How did Reichs go from being a forensic anthropologist to a best-selling crime fiction author? She got the inspiration for her first crime thriller, Deja Dead, from a serial killer case she was working in Montreal at the same time she was being promoted to full professor at the University of North Carolina at Charlotte. So she wrote in her spare time until the novel was published in 1997.
“Not every book is based on a specific case, but they’re all related to something I’ve done, like disaster relief work or human rights work. Death du Jour derives from work I performed for the Catholic Church and from the Solar Temple cult mass murder-suicides that took place in Quebec….Grave Secrets was inspired by my participation in the exhumation of a Guatemalan mass grave. The idea of the Bare Bones’ investigation into poaching sprang from a case involving moose remains. Cross Bones draws on a visit to Israel. Bones of the Lost was drawn from my experience visiting troops in Afghanistan with the USO, sponsored by ITW, or course.”
And what does a forensic anthropologist actually do at a crime scene?
“As a forensic anthropologist, I look at bodies, bones, and bone fragments,” she explained. “The evidence I analyze is the victim him or herself. I examine decomposed, burned, dismembered, mummified, and skeletonized remains. I may be asked to determine age, sex, race, and height in order to establish ID. I may be asked to determine manner or time since death, or to describe what was done to the body after the victim stopped breathing. All of this experience has come in handy in constructing my forensic thrillers. I think what gives my books authenticity is that I actually do what it is I’m writing about.”
Reichs is also the author—along with her son Brendan—of a series of young adult books called Virals that feature Temperance Brennan’s great niece. She said they decided to do the books after noticing that younger people were coming to her book signings and watching Bones on TV. So when Brendan proposed doing a YA series, she recalled, it seemed like a good idea.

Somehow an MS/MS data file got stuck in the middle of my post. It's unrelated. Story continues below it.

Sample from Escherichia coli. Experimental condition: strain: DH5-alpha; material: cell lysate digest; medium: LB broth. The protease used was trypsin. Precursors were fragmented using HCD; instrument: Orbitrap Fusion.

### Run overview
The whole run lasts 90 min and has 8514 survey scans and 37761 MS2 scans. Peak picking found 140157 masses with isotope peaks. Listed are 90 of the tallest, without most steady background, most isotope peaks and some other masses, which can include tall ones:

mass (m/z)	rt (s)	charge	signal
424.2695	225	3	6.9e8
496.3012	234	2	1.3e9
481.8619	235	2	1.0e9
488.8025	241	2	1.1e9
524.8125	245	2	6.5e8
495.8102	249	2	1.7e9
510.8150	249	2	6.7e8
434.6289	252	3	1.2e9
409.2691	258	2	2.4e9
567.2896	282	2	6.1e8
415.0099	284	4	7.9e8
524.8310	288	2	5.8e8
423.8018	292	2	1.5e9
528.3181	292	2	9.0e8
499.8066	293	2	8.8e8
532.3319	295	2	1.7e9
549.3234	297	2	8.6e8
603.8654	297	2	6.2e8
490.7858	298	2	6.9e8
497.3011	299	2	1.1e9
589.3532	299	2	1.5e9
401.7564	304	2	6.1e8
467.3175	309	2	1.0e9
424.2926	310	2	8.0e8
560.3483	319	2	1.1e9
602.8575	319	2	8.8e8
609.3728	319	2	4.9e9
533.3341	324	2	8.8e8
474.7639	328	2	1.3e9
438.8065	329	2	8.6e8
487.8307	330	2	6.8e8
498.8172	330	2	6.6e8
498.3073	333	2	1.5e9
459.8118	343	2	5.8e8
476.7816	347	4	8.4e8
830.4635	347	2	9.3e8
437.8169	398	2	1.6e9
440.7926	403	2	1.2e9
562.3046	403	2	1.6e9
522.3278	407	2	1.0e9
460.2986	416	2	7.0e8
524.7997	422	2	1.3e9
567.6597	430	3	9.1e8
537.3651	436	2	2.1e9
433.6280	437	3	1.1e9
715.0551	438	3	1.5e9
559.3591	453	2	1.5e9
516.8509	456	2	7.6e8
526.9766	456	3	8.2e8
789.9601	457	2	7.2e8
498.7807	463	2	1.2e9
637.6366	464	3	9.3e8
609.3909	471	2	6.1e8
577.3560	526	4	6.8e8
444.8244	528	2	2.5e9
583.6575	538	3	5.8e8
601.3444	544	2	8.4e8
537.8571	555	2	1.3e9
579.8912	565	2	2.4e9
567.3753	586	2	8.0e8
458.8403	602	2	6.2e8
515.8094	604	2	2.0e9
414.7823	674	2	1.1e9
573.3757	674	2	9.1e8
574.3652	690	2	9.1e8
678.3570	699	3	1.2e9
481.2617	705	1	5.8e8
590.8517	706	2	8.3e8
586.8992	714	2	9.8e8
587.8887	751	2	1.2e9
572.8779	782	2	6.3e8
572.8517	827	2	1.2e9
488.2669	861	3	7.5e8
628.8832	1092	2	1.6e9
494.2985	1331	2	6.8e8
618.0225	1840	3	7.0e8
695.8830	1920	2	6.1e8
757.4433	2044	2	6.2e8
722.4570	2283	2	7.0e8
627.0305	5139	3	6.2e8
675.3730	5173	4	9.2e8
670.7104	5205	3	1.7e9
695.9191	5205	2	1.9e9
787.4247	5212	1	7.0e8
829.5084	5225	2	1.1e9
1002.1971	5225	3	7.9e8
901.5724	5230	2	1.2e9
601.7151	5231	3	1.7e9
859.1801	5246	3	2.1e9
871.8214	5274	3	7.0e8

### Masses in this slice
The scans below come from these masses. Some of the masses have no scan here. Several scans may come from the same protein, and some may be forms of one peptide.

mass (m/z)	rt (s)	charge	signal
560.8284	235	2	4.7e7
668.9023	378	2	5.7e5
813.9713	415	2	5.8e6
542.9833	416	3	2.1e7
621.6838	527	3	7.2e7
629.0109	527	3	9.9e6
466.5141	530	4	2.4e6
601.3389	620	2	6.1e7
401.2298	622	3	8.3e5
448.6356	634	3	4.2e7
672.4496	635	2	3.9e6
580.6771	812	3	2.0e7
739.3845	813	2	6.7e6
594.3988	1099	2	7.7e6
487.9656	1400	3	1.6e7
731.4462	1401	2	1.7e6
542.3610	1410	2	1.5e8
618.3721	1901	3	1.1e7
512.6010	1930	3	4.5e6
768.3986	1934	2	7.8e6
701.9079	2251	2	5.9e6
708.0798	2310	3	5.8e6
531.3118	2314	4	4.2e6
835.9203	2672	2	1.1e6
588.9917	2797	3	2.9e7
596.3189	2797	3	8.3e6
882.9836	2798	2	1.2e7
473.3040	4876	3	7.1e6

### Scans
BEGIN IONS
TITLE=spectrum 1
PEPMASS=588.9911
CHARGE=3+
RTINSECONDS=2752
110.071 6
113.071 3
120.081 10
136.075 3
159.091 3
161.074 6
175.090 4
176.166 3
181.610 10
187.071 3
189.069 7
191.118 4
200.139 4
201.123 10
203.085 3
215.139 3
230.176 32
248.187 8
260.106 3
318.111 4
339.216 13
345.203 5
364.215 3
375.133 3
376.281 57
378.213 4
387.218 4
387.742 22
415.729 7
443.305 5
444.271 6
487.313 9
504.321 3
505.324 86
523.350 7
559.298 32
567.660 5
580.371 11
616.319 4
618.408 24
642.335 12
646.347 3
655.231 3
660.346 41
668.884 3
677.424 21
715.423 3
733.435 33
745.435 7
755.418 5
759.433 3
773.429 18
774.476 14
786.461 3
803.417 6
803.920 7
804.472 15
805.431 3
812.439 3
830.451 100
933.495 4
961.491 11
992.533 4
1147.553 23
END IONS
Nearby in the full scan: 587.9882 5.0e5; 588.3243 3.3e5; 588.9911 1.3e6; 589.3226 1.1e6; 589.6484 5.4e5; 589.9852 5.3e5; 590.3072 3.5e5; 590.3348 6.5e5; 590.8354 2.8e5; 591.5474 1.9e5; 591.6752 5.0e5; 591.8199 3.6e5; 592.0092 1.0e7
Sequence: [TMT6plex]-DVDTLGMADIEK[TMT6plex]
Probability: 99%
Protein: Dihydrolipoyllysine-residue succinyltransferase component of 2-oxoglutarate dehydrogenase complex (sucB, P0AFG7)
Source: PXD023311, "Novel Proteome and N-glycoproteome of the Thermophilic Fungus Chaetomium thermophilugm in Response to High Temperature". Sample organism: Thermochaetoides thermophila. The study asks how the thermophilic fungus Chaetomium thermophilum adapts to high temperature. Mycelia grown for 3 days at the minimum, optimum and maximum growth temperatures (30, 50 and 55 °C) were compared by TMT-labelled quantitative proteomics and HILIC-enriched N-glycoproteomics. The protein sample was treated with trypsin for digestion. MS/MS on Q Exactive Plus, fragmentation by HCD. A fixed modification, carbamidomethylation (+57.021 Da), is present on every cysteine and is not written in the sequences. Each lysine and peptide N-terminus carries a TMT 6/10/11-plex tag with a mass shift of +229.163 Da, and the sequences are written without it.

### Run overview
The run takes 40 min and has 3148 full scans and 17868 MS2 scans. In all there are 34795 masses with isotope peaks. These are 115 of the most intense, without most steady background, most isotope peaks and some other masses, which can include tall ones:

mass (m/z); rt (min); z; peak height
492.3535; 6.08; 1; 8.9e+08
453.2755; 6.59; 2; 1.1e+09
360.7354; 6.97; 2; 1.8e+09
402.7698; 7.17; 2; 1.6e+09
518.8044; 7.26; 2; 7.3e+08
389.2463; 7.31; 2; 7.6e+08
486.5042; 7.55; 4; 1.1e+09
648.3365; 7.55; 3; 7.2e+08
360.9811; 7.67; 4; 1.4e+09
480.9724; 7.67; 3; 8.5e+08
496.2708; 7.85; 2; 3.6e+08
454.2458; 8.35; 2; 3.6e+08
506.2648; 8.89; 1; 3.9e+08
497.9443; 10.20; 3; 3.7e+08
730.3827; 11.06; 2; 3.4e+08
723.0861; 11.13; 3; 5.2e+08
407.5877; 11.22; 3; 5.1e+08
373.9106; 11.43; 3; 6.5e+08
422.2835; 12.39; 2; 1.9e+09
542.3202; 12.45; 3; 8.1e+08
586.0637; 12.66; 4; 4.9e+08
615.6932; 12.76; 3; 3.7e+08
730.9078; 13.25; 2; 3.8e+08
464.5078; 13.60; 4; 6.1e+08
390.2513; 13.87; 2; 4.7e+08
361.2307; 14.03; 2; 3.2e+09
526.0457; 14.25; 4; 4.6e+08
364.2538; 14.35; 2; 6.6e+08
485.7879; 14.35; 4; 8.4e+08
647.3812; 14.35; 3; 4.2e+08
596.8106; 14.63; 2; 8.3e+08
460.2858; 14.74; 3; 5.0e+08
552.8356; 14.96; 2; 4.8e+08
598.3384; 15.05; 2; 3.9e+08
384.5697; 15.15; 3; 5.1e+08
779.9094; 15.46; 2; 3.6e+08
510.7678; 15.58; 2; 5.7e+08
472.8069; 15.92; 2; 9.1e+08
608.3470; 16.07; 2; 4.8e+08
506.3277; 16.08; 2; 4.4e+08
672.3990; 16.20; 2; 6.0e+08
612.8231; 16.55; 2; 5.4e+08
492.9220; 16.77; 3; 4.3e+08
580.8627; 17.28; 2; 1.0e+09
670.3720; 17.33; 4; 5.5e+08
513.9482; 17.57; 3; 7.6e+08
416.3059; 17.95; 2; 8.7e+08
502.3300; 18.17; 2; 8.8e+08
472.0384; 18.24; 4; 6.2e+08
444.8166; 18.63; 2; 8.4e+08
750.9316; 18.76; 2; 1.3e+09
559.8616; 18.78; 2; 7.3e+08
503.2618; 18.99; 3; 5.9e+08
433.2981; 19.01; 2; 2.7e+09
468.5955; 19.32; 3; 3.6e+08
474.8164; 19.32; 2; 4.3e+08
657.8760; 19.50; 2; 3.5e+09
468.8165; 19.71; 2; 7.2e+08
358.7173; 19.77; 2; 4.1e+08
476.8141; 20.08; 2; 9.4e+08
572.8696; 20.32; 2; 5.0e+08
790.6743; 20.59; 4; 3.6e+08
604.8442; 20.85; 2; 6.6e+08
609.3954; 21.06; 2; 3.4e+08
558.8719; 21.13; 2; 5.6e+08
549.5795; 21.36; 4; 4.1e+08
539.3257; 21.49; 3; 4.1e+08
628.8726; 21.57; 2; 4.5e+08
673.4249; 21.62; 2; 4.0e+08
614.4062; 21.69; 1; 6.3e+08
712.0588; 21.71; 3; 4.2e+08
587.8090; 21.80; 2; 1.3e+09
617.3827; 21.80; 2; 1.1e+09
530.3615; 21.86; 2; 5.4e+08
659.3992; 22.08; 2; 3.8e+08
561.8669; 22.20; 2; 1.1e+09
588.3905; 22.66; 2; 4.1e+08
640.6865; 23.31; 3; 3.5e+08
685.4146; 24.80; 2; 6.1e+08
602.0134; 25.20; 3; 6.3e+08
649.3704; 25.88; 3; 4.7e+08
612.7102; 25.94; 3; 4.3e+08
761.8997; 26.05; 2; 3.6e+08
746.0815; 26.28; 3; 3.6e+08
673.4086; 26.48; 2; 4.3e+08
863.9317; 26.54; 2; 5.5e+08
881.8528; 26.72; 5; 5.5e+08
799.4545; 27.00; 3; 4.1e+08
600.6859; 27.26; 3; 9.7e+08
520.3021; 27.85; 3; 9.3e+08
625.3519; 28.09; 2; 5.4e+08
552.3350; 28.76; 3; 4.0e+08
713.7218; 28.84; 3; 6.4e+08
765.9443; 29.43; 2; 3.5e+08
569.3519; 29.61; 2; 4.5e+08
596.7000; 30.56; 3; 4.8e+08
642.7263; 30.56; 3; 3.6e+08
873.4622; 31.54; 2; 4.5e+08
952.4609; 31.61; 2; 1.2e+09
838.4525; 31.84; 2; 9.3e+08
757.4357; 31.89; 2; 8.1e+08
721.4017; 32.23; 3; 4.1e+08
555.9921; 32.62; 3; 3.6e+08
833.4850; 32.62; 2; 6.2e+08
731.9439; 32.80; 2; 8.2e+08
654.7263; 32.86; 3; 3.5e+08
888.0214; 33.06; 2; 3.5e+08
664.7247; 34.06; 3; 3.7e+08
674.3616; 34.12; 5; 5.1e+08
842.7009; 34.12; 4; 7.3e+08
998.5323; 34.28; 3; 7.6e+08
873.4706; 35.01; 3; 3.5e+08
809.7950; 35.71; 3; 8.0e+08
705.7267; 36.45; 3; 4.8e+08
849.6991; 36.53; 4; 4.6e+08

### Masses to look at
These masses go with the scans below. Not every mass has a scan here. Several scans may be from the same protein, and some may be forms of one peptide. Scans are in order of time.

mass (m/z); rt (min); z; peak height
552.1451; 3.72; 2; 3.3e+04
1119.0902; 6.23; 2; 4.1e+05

“The Virals novels are equally as complex as the Temperance Brennan novels. They contain multiple storylines and involve cold cases that must be solved with science-driven solutions. One thing that differs is the dialogue. Kids don’t talk like crusty old homicide detectives. Another is the social concerns.”
What’s next? Well, Reichs has another surprise in store for her readers. “I’ve been writing an off-series book,” she said. “Brand new, not Temperance Brennan. New character, new setting, new premise. Two Nights will be out July 11, 2017.”
Kathy Reichs is the author of eighteen New York Times bestselling novels featuring forensic anthropologist Temperance Brennan. Like her protagonist, Reichs is a forensic anthropologist—one of fewer than one hundred ever certified by the American Board of Forensic Anthropology. A professor in the department of anthropology at the University of North Carolina at Charlotte, she is a former vice president of the American Academy of Forensic Sciences and serves on the National Police Services Advisory Council in Canada. Reichs’s own life, as much as her novels, is the basis for the TV show Bones, one of the longest-running series in the history of the Fox network.
To learn more about Kathy, please visit her website.
Photography credit: Marie-Reine Mattera